Hard times bring out the best qualities in Weller
With faith and generosity, the new Pinellas public schools activities director has stayed strong through family adversity.
By BOB PUTNAM, Times Staff Writer
© St. Petersburg Times
published July 24, 2003
Walter Weller heard the news in late May and knew whom to call.
He was being hired to succeed Bob Hosack as activities director for Pinellas County public schools, and he had to share the news with the man whose life lessons had led him on the path to success.
He had to tell his father.
The father who likely won't live long enough to share many more successes.
"I have the greatest father any child could ever want," Weller said. "He was involved in sports. He wrestled and boxed when he was in the Navy. He played football when they didn't wear helmets.
"He also was involved with me. He was my Little League coach and watched whatever sport I played. He helped shape me."
Weller, 40, beat out four other finalists for the job. He will manage the funding for Pinellas' 16 public high school athletic programs in tight economic times, referee recruiting disputes in the confusing school choice era and seek to achieve gender equity.
But Weller, formerly assistant principal for activities at Dixie Hollins High, knows things aren't always easy.
All he has to do is look at his dad.
Herbert Weller was diagnosed with lung cancer two years ago. Never a candidate for a lung transplant, Herbert instead has to go through debilitating chemotherapy treatments, and an oxygen mask now is strapped to his face.
"Cancer is very mean," Walter's mother, Harriette Weller, said. "You have your good days and your bad days. But no matter how down I get, Walter has always been there to pick me up. He's always been the quiet, solid one. He helps mow the lawn, he brings his wife and the grandchildren to visit, he goes with us to Moffitt Cancer Center.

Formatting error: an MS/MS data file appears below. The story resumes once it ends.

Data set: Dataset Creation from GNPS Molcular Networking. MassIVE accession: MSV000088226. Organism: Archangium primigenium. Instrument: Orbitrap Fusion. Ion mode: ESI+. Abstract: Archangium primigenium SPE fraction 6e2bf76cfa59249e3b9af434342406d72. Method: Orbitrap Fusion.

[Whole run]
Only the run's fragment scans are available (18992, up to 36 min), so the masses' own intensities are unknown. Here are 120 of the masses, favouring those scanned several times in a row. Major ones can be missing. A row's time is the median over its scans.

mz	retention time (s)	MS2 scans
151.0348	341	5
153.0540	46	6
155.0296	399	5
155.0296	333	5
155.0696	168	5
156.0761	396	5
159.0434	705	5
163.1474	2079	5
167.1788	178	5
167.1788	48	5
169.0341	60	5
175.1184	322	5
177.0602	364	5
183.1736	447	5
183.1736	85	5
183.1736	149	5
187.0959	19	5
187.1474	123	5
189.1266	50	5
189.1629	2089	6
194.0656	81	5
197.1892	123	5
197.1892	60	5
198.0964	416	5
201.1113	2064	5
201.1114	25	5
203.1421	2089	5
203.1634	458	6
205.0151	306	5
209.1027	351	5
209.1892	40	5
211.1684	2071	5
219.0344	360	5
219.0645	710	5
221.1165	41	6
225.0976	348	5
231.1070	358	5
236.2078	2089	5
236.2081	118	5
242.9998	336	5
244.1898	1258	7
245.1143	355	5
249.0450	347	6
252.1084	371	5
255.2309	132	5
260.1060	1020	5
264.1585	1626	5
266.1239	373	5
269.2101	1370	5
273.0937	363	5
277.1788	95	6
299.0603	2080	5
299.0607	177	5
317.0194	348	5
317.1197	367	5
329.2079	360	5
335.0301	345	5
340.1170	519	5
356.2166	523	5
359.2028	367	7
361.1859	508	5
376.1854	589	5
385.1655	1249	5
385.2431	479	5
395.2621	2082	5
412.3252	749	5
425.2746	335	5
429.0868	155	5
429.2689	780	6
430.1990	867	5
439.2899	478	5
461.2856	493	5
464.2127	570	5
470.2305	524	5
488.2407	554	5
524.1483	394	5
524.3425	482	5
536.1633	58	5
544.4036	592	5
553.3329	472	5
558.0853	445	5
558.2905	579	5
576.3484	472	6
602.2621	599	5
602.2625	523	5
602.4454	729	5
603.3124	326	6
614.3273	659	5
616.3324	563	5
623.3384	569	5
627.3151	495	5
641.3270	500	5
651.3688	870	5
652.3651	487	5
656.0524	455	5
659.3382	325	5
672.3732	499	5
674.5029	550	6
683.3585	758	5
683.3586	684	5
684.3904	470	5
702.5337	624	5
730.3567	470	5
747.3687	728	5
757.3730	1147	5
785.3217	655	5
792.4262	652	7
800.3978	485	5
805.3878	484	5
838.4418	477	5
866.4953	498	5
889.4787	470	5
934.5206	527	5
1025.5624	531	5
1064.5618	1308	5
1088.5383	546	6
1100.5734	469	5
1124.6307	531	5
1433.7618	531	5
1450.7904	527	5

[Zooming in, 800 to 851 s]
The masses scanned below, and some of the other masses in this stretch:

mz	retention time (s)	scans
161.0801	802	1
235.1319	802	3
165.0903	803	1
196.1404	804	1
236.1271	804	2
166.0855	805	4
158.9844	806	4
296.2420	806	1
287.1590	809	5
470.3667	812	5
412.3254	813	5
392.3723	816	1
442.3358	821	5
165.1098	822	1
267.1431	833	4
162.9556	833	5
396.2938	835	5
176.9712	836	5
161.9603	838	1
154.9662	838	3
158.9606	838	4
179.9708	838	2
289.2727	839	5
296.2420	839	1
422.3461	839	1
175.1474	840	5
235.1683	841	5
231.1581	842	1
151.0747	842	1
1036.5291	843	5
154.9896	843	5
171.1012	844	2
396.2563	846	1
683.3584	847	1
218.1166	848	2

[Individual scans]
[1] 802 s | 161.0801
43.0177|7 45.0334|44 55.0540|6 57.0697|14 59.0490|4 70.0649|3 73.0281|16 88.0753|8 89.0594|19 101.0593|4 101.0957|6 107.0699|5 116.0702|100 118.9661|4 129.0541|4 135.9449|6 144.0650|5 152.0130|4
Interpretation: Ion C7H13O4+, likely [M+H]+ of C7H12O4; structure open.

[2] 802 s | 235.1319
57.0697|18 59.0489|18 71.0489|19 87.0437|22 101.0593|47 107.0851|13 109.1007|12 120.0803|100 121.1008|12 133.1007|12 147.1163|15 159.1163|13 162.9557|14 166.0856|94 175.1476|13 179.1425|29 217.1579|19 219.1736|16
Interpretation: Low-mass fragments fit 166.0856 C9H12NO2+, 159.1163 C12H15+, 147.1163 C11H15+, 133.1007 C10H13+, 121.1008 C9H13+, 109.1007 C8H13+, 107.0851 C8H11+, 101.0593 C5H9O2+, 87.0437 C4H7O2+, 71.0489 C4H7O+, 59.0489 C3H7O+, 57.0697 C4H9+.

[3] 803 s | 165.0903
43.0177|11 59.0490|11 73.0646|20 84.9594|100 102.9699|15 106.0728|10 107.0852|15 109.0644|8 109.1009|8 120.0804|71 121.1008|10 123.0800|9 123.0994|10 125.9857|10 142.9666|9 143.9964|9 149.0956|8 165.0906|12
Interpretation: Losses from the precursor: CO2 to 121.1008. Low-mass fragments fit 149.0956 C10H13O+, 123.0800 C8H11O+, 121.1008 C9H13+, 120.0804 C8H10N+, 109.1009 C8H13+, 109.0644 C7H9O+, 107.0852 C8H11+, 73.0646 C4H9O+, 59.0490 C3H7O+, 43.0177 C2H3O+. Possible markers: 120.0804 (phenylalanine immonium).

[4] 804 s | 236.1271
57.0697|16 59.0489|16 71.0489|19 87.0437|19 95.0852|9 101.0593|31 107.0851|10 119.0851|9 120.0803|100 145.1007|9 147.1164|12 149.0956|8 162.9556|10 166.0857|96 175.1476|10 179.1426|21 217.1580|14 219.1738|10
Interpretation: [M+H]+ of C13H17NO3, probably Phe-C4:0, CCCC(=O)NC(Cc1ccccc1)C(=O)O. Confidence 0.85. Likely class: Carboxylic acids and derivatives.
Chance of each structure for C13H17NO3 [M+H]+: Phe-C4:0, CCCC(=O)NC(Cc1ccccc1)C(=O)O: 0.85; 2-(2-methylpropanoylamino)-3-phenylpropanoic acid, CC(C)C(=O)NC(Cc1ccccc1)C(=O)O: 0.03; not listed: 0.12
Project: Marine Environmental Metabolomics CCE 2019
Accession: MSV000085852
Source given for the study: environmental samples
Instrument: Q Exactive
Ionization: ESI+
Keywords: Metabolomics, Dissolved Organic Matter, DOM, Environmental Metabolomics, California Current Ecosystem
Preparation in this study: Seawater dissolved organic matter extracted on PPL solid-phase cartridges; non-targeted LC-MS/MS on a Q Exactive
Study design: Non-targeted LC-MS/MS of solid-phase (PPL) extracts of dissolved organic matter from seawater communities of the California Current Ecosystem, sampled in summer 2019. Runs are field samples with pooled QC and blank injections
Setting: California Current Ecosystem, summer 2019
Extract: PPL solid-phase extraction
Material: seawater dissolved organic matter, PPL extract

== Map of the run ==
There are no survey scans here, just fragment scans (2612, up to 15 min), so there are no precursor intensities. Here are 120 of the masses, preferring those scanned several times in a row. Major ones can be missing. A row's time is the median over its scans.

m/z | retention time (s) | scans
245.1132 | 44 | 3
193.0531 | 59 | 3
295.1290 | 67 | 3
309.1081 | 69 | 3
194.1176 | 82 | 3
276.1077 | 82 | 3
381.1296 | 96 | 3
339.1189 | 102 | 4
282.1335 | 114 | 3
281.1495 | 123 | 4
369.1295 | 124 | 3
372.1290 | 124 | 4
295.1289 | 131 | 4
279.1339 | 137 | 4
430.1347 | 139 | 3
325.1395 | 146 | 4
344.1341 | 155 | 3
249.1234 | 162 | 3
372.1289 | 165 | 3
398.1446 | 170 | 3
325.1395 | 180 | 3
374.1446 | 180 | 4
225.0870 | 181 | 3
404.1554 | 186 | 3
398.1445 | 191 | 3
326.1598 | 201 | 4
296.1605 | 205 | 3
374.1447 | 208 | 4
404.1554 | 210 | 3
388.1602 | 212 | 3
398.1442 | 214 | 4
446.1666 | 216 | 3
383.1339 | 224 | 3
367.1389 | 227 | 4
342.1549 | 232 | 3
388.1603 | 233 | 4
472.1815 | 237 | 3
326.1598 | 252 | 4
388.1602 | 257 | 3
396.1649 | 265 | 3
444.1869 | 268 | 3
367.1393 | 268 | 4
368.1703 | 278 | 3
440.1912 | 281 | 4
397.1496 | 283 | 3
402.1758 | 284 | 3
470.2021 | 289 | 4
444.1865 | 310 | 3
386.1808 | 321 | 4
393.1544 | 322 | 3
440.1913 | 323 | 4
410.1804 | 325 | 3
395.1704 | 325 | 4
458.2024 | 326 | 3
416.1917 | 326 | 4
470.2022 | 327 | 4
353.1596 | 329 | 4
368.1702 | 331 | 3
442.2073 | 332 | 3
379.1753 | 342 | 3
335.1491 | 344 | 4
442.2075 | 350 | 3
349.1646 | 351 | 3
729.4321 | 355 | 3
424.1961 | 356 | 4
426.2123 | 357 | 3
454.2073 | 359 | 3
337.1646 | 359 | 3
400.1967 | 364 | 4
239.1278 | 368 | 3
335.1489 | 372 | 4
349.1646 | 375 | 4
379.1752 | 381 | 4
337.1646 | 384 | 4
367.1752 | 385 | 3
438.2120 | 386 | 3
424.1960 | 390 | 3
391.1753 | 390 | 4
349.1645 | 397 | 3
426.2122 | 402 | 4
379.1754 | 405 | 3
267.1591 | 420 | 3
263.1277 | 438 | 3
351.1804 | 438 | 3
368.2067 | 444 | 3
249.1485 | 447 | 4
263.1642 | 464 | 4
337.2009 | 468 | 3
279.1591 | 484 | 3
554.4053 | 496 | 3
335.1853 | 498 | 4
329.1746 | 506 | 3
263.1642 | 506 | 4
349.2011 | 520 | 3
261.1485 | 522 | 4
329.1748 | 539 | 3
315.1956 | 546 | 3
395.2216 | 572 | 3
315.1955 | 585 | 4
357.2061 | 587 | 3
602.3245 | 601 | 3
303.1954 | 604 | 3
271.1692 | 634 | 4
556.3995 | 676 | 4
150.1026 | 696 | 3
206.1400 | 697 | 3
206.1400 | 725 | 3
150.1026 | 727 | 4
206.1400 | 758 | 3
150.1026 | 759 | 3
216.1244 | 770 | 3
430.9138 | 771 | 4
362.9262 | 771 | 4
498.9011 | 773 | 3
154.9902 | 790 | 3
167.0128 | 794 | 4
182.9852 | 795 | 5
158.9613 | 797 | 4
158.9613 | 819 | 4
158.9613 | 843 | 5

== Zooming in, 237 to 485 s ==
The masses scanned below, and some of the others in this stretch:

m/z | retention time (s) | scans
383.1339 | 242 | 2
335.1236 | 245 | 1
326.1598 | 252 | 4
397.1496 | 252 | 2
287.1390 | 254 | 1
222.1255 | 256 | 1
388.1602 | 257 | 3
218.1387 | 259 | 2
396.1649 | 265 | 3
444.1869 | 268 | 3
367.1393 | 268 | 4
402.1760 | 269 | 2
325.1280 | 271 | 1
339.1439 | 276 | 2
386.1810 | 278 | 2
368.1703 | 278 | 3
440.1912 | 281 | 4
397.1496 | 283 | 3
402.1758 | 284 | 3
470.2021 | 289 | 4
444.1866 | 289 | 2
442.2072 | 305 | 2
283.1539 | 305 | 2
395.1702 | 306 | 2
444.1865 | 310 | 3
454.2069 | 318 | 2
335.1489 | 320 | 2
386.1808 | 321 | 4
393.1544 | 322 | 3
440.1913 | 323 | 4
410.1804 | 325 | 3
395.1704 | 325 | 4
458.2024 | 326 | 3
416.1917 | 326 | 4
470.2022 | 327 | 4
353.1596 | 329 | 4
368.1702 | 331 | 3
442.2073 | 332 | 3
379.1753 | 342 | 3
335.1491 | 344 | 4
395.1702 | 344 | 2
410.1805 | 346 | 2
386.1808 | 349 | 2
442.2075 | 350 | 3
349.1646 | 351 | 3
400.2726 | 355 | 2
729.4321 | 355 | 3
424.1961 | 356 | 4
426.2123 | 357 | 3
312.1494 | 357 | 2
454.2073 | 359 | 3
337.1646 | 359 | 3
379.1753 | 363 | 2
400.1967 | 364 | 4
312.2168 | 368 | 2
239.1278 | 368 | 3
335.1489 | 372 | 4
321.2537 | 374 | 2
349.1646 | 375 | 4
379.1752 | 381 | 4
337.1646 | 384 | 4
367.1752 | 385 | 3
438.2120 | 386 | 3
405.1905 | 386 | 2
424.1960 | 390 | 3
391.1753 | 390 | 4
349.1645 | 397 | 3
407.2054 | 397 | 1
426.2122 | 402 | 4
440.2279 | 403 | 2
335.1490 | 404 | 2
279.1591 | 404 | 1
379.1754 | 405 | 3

"I know that he's busy, but he still takes the time to do those things. He knows every day is precious."
These days, Weller is swamped. Since taking over the position July 1, he has secured activity buses for games, adjusted schedules, paid for officials and fielded recruiting calls. He and his wife, Karen, also are expecting their fifth child, a daughter named Chloe, in August.
Walter still provides support for his parents.
"That's just how I was raised," Weller said. "If someone needs help, you try to make things better for them. There are times when I don't know if I'm doing enough."
Weller has remained strong thanks largely to an unwavering faith that has been tested time and again.
In 1999 the Wellers were expecting their third child, a son. Everything was fine until Karen went into labor. Weller watched helplessly as doctors struggled through the night to find a heartbeat.
They never found it. Seth Weller was delivered stillborn.
Walter sat with his wife and family and held Seth as though he were alive.
"To this day, it's a mystery as to what happened to him," Weller said. He had no defects in any way, shape or form. Doctors tried to perform an autopsy to locate the reason why.
"It was just God's time."
Being brought up with a strong faith laid the groundwork, but the experience of losing his child shaped the walls, halls and roof of Weller's belief.
He embraced his faith with renewed fervor. He coordinated the music for his son's funeral, buried him near their home and planted rose bushes around to remember him.
"Walter is a very strong person and helped me get through a very personal time," Karen said. "It's something you never really get over. But he has a strong faith in God and a never quit attitude."
To heal, the Wellers decided to help others. They formed a support group to counsel others who have lost loved ones.
"We found out that a lot of people have gone through similar circumstances. We try to use it as a positive. It's the same way I approach my job."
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